Startup To Cisco: Buy Us And We'll Fix Your Skype Problem

Erik Lagerway HookflashErik Lagerway, co-founder, Hookflash

Photo: Hookflash

Tiny startup Hookflash has a proposal for Cisco. It wants to help Cisco smash Skype and is willing to sell itself to Cisco to do it, Hookflash founder Erik Lagerway told Business Insider.Cisco, if you recall, is really worried about Skype and thinks the government should force Microsoft to change Skype so that it works better with Cisco’s expensive room-based videoconferencing systems.

But Lagerway says Cisco is really missing the bigger picture. A new technology is being developed right now that bakes videoconferencing directly into the browser, without a plug-in and very soon everyone, even Skype, will be using it.

The new standard is called WebRTC and it’s backed by Google and Mozilla, maker of Firefox, and, strangely enough, even Cisco, Microsoft and Skype. This week, Google added WebRTC to Chrome and Mozilla promises to include it in Firefox pre-beta builds.

WebRTC is being created by the two big standards bodies that control much of the Internet, the Internet Engineering Task Force (IETF) and the W3C. Because of that, even Microsoft is onboard, although Microsoft and Google are fighting over some parts of the standard, namely the “codec” technology used to create the voice and video.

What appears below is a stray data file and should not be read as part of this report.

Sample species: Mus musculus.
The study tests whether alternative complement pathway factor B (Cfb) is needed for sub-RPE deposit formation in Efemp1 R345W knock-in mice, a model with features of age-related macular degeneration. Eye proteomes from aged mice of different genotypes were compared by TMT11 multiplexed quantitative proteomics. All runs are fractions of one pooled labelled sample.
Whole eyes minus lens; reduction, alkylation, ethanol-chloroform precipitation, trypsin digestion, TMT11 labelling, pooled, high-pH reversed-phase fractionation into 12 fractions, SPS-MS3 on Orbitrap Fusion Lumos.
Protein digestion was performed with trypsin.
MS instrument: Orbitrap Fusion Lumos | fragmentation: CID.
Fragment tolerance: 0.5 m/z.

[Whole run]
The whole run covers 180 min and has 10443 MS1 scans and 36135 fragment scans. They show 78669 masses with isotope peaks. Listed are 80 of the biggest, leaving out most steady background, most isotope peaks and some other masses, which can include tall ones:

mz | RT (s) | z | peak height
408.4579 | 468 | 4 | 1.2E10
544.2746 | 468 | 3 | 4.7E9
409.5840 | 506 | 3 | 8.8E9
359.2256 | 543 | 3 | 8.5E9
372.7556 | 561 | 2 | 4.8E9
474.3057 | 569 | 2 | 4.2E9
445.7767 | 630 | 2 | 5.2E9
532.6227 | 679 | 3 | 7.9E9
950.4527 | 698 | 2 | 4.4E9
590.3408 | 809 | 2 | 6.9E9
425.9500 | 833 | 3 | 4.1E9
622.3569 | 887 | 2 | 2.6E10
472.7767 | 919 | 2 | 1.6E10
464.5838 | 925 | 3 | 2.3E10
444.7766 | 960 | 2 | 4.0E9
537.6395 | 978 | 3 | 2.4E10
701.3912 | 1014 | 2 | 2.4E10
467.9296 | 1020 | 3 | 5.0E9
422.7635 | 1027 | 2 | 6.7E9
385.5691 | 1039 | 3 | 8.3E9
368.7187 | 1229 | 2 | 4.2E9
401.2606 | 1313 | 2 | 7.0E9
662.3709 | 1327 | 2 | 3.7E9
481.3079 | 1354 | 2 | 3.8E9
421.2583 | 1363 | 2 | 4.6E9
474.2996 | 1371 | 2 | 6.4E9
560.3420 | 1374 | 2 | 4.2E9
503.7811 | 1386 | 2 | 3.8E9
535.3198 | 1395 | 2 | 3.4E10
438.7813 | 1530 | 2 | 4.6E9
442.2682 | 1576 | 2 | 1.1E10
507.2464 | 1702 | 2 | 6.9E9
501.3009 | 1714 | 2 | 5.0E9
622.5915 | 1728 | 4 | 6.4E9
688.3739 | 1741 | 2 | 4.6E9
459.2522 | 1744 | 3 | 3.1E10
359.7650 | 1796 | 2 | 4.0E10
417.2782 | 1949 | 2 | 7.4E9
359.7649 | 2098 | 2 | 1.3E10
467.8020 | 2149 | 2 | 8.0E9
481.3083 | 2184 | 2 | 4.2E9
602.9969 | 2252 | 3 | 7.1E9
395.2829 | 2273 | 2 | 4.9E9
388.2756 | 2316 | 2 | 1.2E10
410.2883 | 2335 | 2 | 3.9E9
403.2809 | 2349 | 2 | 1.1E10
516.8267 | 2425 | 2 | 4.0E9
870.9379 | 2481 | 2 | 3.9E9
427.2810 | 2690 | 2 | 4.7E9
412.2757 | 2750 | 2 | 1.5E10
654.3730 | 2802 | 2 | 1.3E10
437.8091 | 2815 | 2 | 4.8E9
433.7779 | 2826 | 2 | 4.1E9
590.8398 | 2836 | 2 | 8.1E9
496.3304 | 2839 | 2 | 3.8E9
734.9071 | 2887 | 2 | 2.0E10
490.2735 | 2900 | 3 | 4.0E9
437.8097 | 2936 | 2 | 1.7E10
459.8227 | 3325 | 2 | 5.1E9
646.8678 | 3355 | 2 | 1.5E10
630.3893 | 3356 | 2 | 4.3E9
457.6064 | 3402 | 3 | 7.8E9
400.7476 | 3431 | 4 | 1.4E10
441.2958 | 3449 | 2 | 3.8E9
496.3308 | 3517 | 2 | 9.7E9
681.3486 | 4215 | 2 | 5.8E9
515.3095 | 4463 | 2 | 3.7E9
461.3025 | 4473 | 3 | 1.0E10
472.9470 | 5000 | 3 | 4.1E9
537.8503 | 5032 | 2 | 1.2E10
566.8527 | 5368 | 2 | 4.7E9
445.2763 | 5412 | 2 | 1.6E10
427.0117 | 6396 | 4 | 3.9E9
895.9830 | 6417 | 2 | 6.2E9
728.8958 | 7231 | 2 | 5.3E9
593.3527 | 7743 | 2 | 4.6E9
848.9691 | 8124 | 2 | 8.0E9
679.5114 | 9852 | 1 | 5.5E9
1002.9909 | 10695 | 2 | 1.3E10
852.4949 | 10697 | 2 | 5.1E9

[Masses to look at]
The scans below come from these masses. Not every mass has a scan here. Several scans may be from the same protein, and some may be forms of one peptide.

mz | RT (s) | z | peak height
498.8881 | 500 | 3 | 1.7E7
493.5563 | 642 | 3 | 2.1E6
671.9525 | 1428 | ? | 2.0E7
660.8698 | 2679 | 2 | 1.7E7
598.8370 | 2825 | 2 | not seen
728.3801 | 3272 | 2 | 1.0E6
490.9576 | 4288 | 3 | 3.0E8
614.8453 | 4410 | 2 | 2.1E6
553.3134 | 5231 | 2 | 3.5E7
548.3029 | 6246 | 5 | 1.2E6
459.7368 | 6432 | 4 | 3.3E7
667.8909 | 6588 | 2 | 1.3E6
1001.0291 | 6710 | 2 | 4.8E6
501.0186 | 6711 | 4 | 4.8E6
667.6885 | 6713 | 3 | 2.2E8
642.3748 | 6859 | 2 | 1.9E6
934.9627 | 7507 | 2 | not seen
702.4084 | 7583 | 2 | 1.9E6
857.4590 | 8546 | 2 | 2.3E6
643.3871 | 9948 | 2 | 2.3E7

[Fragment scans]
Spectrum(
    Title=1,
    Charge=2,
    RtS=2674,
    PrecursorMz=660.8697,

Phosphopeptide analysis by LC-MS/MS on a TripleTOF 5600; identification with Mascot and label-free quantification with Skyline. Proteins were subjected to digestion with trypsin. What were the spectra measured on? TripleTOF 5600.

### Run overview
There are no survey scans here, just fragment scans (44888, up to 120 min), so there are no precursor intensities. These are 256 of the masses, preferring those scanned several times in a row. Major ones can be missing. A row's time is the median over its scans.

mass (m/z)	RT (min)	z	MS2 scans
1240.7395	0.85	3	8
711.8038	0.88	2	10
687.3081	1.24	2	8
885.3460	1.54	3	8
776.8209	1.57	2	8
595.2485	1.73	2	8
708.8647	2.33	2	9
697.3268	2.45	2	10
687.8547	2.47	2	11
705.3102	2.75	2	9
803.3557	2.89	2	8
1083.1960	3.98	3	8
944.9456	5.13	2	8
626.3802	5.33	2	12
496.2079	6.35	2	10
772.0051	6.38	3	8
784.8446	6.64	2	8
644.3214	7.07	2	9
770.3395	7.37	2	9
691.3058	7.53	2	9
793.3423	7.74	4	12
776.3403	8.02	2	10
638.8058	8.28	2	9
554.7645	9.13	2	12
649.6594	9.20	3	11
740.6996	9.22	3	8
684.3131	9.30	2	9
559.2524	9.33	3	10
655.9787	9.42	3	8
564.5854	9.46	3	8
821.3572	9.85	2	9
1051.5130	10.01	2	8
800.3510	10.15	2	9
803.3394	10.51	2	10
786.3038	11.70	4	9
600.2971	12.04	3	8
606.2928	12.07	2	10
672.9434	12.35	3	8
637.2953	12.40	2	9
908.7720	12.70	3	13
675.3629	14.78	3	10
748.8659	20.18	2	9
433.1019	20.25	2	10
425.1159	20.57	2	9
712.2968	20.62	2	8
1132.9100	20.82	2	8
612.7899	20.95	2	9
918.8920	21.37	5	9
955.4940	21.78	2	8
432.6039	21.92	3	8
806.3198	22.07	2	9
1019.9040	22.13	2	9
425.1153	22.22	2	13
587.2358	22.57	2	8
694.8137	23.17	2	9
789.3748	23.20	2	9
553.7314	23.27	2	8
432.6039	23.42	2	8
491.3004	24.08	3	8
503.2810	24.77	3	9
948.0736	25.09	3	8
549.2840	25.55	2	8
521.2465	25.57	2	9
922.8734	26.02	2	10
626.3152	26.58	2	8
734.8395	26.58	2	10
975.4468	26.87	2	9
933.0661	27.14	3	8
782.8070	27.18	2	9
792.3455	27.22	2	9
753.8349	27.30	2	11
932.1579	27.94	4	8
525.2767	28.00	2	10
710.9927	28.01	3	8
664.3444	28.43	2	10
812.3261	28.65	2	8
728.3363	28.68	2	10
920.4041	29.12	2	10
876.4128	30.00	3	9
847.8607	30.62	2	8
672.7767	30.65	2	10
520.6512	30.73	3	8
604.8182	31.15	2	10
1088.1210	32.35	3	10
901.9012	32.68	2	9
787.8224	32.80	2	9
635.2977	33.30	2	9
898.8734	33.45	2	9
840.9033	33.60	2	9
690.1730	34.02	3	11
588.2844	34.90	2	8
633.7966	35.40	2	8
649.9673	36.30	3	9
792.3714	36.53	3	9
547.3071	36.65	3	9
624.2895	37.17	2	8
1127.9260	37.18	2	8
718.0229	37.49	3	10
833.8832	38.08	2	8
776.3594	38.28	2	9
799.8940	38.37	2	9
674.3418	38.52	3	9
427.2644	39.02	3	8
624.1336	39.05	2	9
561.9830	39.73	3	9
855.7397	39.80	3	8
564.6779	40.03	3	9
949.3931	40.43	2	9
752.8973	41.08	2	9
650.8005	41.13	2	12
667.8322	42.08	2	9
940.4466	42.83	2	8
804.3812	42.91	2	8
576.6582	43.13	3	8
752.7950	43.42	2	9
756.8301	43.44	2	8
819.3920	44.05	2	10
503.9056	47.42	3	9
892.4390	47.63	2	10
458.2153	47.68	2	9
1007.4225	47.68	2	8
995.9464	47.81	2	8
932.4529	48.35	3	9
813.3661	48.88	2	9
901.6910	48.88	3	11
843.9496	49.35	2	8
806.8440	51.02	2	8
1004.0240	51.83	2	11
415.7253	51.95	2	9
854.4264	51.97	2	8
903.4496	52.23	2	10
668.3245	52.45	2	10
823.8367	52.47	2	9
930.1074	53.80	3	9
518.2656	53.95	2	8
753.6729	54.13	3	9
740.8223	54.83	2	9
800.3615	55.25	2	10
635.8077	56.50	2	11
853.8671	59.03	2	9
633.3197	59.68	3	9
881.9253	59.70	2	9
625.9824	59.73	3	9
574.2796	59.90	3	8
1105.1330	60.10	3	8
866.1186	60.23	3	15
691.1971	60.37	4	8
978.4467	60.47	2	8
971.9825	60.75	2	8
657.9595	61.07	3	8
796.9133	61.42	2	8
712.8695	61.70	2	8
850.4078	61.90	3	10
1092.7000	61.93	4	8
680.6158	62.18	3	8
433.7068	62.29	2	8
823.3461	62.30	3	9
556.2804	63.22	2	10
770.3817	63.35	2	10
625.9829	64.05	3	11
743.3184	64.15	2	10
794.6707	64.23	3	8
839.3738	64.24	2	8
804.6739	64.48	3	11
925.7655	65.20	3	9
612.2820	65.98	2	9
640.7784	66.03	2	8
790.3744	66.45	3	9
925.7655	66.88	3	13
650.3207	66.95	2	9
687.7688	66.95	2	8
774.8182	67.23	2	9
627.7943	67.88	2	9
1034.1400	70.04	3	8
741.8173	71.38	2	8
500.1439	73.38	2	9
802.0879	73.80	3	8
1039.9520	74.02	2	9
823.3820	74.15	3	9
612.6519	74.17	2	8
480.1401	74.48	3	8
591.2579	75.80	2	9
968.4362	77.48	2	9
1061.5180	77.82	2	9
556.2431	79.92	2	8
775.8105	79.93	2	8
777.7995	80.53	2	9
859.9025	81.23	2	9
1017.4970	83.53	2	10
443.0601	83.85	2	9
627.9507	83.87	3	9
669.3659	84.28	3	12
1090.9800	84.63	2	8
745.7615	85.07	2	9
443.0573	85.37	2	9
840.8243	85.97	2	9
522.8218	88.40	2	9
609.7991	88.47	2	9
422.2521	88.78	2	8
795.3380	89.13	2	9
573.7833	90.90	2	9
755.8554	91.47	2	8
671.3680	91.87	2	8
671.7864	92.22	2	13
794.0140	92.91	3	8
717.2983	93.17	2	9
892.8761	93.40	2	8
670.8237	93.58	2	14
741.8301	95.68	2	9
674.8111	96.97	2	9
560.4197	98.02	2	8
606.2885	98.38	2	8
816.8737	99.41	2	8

Skype likes WebRTC, too, because it would let Skype be used via the browser without a plug in, opening it up to millions of new users. It also would make Skype work with other messaging systems, like Google Talk and Cisco’s videoconferencing systems.

In other words, Cisco doesn’t need to keep whining about Skype’s lack of interoperability because WebRTC will soon take care of that.

Hookflash wants to take that a step farther. Earlier this week it released an open source project that replaces Skype altogether with an open source peer-to-peer videoconferencing alternative based on WebRTC. Hookflash also released tech that lets developers build WebRTC into their Web and mobile apps.

It introduced an iPad app in cooperation with LinkedIn called “Hookflash for iPad” to show off its Skype alternative. It lets you videoconference with LinkedIn contacts. Hookflash intends to make money with a cloud service that hosts WebRTC apps.

Which leads us to Lagerway’s offer to sell his company to Cisco. If Cisco really wants to hurt Skype, it could buy an open source competitor built on the next hot tech, Lagerway argues. And its guaranteed to work with Cisco’s tech because one of Cisco’s tech geniuses, Cisco fellow, Cullen Jennings, is an advisor to Hookflash. Jennings is the chair of the Web RTC IETF working group.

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